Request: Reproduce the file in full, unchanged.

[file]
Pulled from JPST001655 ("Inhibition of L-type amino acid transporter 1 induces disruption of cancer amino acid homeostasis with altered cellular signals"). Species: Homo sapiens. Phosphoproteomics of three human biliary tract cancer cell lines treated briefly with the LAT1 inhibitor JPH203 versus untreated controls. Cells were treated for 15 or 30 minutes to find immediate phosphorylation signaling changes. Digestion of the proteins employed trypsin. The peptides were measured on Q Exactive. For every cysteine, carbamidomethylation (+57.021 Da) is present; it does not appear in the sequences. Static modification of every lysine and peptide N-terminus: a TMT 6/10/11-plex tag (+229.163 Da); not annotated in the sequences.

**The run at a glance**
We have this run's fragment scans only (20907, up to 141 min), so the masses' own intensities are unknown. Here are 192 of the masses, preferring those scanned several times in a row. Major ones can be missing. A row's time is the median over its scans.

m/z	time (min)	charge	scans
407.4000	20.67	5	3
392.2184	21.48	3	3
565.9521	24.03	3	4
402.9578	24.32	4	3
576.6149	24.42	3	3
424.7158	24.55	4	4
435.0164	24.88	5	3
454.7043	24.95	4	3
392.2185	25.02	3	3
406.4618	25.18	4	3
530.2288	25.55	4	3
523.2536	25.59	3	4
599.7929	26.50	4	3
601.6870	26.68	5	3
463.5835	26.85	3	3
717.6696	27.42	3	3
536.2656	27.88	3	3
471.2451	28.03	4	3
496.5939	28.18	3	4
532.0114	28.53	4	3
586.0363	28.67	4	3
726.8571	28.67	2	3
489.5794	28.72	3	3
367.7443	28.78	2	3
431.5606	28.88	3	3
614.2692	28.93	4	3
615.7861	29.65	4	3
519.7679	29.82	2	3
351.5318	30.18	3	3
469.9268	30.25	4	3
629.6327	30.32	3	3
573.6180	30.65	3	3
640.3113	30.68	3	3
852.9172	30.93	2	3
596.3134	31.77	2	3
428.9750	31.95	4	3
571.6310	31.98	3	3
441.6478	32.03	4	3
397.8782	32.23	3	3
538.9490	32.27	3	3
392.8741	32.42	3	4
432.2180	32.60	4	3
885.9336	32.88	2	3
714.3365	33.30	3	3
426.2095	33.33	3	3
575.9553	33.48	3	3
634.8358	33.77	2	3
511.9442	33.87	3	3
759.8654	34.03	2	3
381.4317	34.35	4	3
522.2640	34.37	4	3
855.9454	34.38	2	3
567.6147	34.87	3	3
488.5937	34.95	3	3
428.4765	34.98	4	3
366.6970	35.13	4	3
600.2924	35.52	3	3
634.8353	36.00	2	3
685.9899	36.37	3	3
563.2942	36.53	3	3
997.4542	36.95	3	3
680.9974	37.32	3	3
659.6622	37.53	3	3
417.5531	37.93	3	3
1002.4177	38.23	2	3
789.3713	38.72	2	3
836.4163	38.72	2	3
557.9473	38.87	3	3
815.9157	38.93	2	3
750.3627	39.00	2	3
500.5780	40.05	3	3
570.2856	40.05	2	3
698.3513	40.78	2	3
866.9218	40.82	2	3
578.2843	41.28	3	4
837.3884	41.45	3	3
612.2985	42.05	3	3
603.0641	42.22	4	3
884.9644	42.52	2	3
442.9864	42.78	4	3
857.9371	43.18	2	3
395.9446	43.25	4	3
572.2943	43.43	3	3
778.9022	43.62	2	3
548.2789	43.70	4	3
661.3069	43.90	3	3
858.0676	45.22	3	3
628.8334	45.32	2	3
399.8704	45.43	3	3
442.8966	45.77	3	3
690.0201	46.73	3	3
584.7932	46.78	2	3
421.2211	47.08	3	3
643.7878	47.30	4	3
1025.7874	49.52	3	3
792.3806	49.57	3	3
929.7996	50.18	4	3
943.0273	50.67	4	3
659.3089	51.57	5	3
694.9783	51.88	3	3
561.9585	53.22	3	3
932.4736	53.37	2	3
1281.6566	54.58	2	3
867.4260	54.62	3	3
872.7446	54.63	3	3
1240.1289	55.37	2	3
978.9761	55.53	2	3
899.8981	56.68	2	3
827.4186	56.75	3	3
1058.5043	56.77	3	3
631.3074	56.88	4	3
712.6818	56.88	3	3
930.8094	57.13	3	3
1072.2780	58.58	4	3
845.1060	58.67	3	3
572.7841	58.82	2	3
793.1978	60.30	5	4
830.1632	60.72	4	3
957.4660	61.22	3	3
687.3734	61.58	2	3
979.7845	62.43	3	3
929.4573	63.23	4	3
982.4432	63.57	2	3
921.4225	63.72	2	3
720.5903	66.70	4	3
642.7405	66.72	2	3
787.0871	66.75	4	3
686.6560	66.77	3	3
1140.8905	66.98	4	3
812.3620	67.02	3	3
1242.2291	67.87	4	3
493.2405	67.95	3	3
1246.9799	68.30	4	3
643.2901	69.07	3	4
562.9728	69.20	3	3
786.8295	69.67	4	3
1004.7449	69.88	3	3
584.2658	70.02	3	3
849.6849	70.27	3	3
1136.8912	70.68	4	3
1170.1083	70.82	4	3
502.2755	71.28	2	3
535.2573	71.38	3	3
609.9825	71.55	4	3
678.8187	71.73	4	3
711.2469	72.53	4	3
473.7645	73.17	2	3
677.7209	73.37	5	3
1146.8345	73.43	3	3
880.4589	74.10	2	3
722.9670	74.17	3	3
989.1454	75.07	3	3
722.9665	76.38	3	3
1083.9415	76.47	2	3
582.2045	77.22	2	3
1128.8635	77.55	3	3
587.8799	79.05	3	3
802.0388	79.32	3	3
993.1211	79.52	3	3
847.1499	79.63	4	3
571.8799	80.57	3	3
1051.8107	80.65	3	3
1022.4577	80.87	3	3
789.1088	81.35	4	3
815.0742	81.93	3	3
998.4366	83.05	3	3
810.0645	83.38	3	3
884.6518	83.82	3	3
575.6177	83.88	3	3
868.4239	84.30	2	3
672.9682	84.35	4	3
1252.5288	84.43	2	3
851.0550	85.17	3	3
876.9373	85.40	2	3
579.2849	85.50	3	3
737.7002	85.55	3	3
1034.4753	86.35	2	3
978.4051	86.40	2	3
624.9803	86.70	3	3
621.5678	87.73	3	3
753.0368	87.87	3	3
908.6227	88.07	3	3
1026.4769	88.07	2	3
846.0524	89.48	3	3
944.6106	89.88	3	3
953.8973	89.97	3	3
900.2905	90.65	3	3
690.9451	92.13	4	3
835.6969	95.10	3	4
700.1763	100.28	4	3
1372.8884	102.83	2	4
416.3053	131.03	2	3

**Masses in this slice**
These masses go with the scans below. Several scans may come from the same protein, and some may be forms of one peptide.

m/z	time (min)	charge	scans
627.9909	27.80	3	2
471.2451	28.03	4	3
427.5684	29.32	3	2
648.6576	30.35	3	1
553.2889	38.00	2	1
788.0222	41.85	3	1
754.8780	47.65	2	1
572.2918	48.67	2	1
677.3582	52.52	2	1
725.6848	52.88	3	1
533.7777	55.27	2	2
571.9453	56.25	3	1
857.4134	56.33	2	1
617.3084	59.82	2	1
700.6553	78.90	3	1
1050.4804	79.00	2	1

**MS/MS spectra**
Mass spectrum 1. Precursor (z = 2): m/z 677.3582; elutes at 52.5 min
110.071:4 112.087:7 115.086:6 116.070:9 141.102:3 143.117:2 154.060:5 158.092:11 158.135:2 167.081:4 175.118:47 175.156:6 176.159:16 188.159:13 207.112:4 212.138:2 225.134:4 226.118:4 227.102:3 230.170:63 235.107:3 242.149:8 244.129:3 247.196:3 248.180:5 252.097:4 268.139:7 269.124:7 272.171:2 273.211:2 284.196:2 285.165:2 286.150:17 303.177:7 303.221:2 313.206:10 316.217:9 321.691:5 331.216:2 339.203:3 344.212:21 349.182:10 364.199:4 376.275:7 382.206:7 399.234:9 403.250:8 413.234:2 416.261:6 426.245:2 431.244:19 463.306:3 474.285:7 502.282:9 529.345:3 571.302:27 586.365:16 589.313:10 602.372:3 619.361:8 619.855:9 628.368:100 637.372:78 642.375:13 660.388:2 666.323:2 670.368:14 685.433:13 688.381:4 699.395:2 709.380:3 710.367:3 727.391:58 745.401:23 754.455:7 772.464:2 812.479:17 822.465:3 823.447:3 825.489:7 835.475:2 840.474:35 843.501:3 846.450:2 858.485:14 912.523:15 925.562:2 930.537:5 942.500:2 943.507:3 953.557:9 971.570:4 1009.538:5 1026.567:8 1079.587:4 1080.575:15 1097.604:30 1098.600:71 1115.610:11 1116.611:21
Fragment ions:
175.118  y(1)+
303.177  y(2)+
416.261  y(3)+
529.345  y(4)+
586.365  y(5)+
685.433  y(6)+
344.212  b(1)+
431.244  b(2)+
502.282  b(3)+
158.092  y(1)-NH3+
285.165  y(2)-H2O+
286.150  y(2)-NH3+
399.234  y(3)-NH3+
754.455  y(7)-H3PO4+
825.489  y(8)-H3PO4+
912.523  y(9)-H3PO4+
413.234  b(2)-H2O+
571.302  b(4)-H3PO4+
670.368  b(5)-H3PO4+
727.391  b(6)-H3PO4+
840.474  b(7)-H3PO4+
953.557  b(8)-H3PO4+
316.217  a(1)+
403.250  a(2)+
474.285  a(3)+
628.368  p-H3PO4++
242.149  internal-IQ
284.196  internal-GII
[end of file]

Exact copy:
Pulled from JPST001655 ("Inhibition of L-type amino acid transporter 1 induces disruption of cancer amino acid homeostasis with altered cellular signals"). Species: Homo sapiens. Phosphoproteomics of three human biliary tract cancer cell lines treated briefly with the LAT1 inhibitor JPH203 versus untreated controls. Cells were treated for 15 or 30 minutes to find immediate phosphorylation signaling changes. Digestion of the proteins employed trypsin. The peptides were measured on Q Exactive. For every cysteine, carbamidomethylation (+57.021 Da) is present; it does not appear in the sequences. Static modification of every lysine and peptide N-terminus: a TMT 6/10/11-plex tag (+229.163 Da); not annotated in the sequences.

**The run at a glance**
We have this run's fragment scans only (20907, up to 141 min), so the masses' own intensities are unknown. Here are 192 of the masses, preferring those scanned several times in a row. Major ones can be missing. A row's time is the median over its scans.

m/z	time (min)	charge	scans
407.4000	20.67	5	3
392.2184	21.48	3	3
565.9521	24.03	3	4
402.9578	24.32	4	3
576.6149	24.42	3	3
424.7158	24.55	4	4
435.0164	24.88	5	3
454.7043	24.95	4	3
392.2185	25.02	3	3
406.4618	25.18	4	3
530.2288	25.55	4	3
523.2536	25.59	3	4
599.7929	26.50	4	3
601.6870	26.68	5	3
463.5835	26.85	3	3
717.6696	27.42	3	3
536.2656	27.88	3	3
471.2451	28.03	4	3
496.5939	28.18	3	4
532.0114	28.53	4	3
586.0363	28.67	4	3
726.8571	28.67	2	3
489.5794	28.72	3	3
367.7443	28.78	2	3
431.5606	28.88	3	3
614.2692	28.93	4	3
615.7861	29.65	4	3
519.7679	29.82	2	3
351.5318	30.18	3	3
469.9268	30.25	4	3
629.6327	30.32	3	3
573.6180	30.65	3	3
640.3113	30.68	3	3
852.9172	30.93	2	3
596.3134	31.77	2	3
428.9750	31.95	4	3
571.6310	31.98	3	3
441.6478	32.03	4	3
397.8782	32.23	3	3
538.9490	32.27	3	3
392.8741	32.42	3	4
432.2180	32.60	4	3
885.9336	32.88	2	3
714.3365	33.30	3	3
426.2095	33.33	3	3
575.9553	33.48	3	3
634.8358	33.77	2	3
511.9442	33.87	3	3
759.8654	34.03	2	3
381.4317	34.35	4	3
522.2640	34.37	4	3
855.9454	34.38	2	3
567.6147	34.87	3	3
488.5937	34.95	3	3
428.4765	34.98	4	3
366.6970	35.13	4	3
600.2924	35.52	3	3
634.8353	36.00	2	3
685.9899	36.37	3	3
563.2942	36.53	3	3
997.4542	36.95	3	3
680.9974	37.32	3	3
659.6622	37.53	3	3
417.5531	37.93	3	3
1002.4177	38.23	2	3
789.3713	38.72	2	3
836.4163	38.72	2	3
557.9473	38.87	3	3
815.9157	38.93	2	3
750.3627	39.00	2	3
500.5780	40.05	3	3
570.2856	40.05	2	3
698.3513	40.78	2	3
866.9218	40.82	2	3
578.2843	41.28	3	4
837.3884	41.45	3	3
612.2985	42.05	3	3
603.0641	42.22	4	3
884.9644	42.52	2	3
442.9864	42.78	4	3
857.9371	43.18	2	3
395.9446	43.25	4	3
572.2943	43.43	3	3
778.9022	43.62	2	3
548.2789	43.70	4	3
661.3069	43.90	3	3
858.0676	45.22	3	3
628.8334	45.32	2	3
399.8704	45.43	3	3
442.8966	45.77	3	3
690.0201	46.73	3	3
584.7932	46.78	2	3
421.2211	47.08	3	3
643.7878	47.30	4	3
1025.7874	49.52	3	3
792.3806	49.57	3	3
929.7996	50.18	4	3
943.0273	50.67	4	3
659.3089	51.57	5	3
694.9783	51.88	3	3
561.9585	53.22	3	3
932.4736	53.37	2	3
1281.6566	54.58	2	3
867.4260	54.62	3	3
872.7446	54.63	3	3
1240.1289	55.37	2	3
978.9761	55.53	2	3
899.8981	56.68	2	3
827.4186	56.75	3	3
1058.5043	56.77	3	3
631.3074	56.88	4	3
712.6818	56.88	3	3
930.8094	57.13	3	3
1072.2780	58.58	4	3
845.1060	58.67	3	3
572.7841	58.82	2	3
793.1978	60.30	5	4
830.1632	60.72	4	3
957.4660	61.22	3	3
687.3734	61.58	2	3
979.7845	62.43	3	3
929.4573	63.23	4	3
982.4432	63.57	2	3
921.4225	63.72	2	3
720.5903	66.70	4	3
642.7405	66.72	2	3
787.0871	66.75	4	3
686.6560	66.77	3	3
1140.8905	66.98	4	3
812.3620	67.02	3	3
1242.2291	67.87	4	3
493.2405	67.95	3	3
1246.9799	68.30	4	3
643.2901	69.07	3	4
562.9728	69.20	3	3
786.8295	69.67	4	3
1004.7449	69.88	3	3
584.2658	70.02	3	3
849.6849	70.27	3	3
1136.8912	70.68	4	3
1170.1083	70.82	4	3
502.2755	71.28	2	3
535.2573	71.38	3	3
609.9825	71.55	4	3
678.8187	71.73	4	3
711.2469	72.53	4	3
473.7645	73.17	2	3
677.7209	73.37	5	3
1146.8345	73.43	3	3
880.4589	74.10	2	3
722.9670	74.17	3	3
989.1454	75.07	3	3
722.9665	76.38	3	3
1083.9415	76.47	2	3
582.2045	77.22	2	3
1128.8635	77.55	3	3
587.8799	79.05	3	3
802.0388	79.32	3	3
993.1211	79.52	3	3
847.1499	79.63	4	3
571.8799	80.57	3	3
1051.8107	80.65	3	3
1022.4577	80.87	3	3
789.1088	81.35	4	3
815.0742	81.93	3	3
998.4366	83.05	3	3
810.0645	83.38	3	3
884.6518	83.82	3	3
575.6177	83.88	3	3
868.4239	84.30	2	3
672.9682	84.35	4	3
1252.5288	84.43	2	3
851.0550	85.17	3	3
876.9373	85.40	2	3
579.2849	85.50	3	3
737.7002	85.55	3	3
1034.4753	86.35	2	3
978.4051	86.40	2	3
624.9803	86.70	3	3
621.5678	87.73	3	3
753.0368	87.87	3	3
908.6227	88.07	3	3
1026.4769	88.07	2	3
846.0524	89.48	3	3
944.6106	89.88	3	3
953.8973	89.97	3	3
900.2905	90.65	3	3
690.9451	92.13	4	3
835.6969	95.10	3	4
700.1763	100.28	4	3
1372.8884	102.83	2	4
416.3053	131.03	2	3

**Masses in this slice**
These masses go with the scans below. Several scans may come from the same protein, and some may be forms of one peptide.

m/z	time (min)	charge	scans
627.9909	27.80	3	2
471.2451	28.03	4	3
427.5684	29.32	3	2
648.6576	30.35	3	1
553.2889	38.00	2	1
788.0222	41.85	3	1
754.8780	47.65	2	1
572.2918	48.67	2	1
677.3582	52.52	2	1
725.6848	52.88	3	1
533.7777	55.27	2	2
571.9453	56.25	3	1
857.4134	56.33	2	1
617.3084	59.82	2	1
700.6553	78.90	3	1
1050.4804	79.00	2	1

**MS/MS spectra**
Mass spectrum 1. Precursor (z = 2): m/z 677.3582; elutes at 52.5 min
110.071:4 112.087:7 115.086:6 116.070:9 141.102:3 143.117:2 154.060:5 158.092:11 158.135:2 167.081:4 175.118:47 175.156:6 176.159:16 188.159:13 207.112:4 212.138:2 225.134:4 226.118:4 227.102:3 230.170:63 235.107:3 242.149:8 244.129:3 247.196:3 248.180:5 252.097:4 268.139:7 269.124:7 272.171:2 273.211:2 284.196:2 285.165:2 286.150:17 303.177:7 303.221:2 313.206:10 316.217:9 321.691:5 331.216:2 339.203:3 344.212:21 349.182:10 364.199:4 376.275:7 382.206:7 399.234:9 403.250:8 413.234:2 416.261:6 426.245:2 431.244:19 463.306:3 474.285:7 502.282:9 529.345:3 571.302:27 586.365:16 589.313:10 602.372:3 619.361:8 619.855:9 628.368:100 637.372:78 642.375:13 660.388:2 666.323:2 670.368:14 685.433:13 688.381:4 699.395:2 709.380:3 710.367:3 727.391:58 745.401:23 754.455:7 772.464:2 812.479:17 822.465:3 823.447:3 825.489:7 835.475:2 840.474:35 843.501:3 846.450:2 858.485:14 912.523:15 925.562:2 930.537:5 942.500:2 943.507:3 953.557:9 971.570:4 1009.538:5 1026.567:8 1079.587:4 1080.575:15 1097.604:30 1098.600:71 1115.610:11 1116.611:21
Fragment ions:
175.118  y(1)+
303.177  y(2)+
416.261  y(3)+
529.345  y(4)+
586.365  y(5)+
685.433  y(6)+
344.212  b(1)+
431.244  b(2)+
502.282  b(3)+
158.092  y(1)-NH3+
285.165  y(2)-H2O+
286.150  y(2)-NH3+
399.234  y(3)-NH3+
754.455  y(7)-H3PO4+
825.489  y(8)-H3PO4+
912.523  y(9)-H3PO4+
413.234  b(2)-H2O+
571.302  b(4)-H3PO4+
670.368  b(5)-H3PO4+
727.391  b(6)-H3PO4+
840.474  b(7)-H3PO4+
953.557  b(8)-H3PO4+
316.217  a(1)+
403.250  a(2)+
474.285  a(3)+
628.368  p-H3PO4++
242.149  internal-IQ
284.196  internal-GII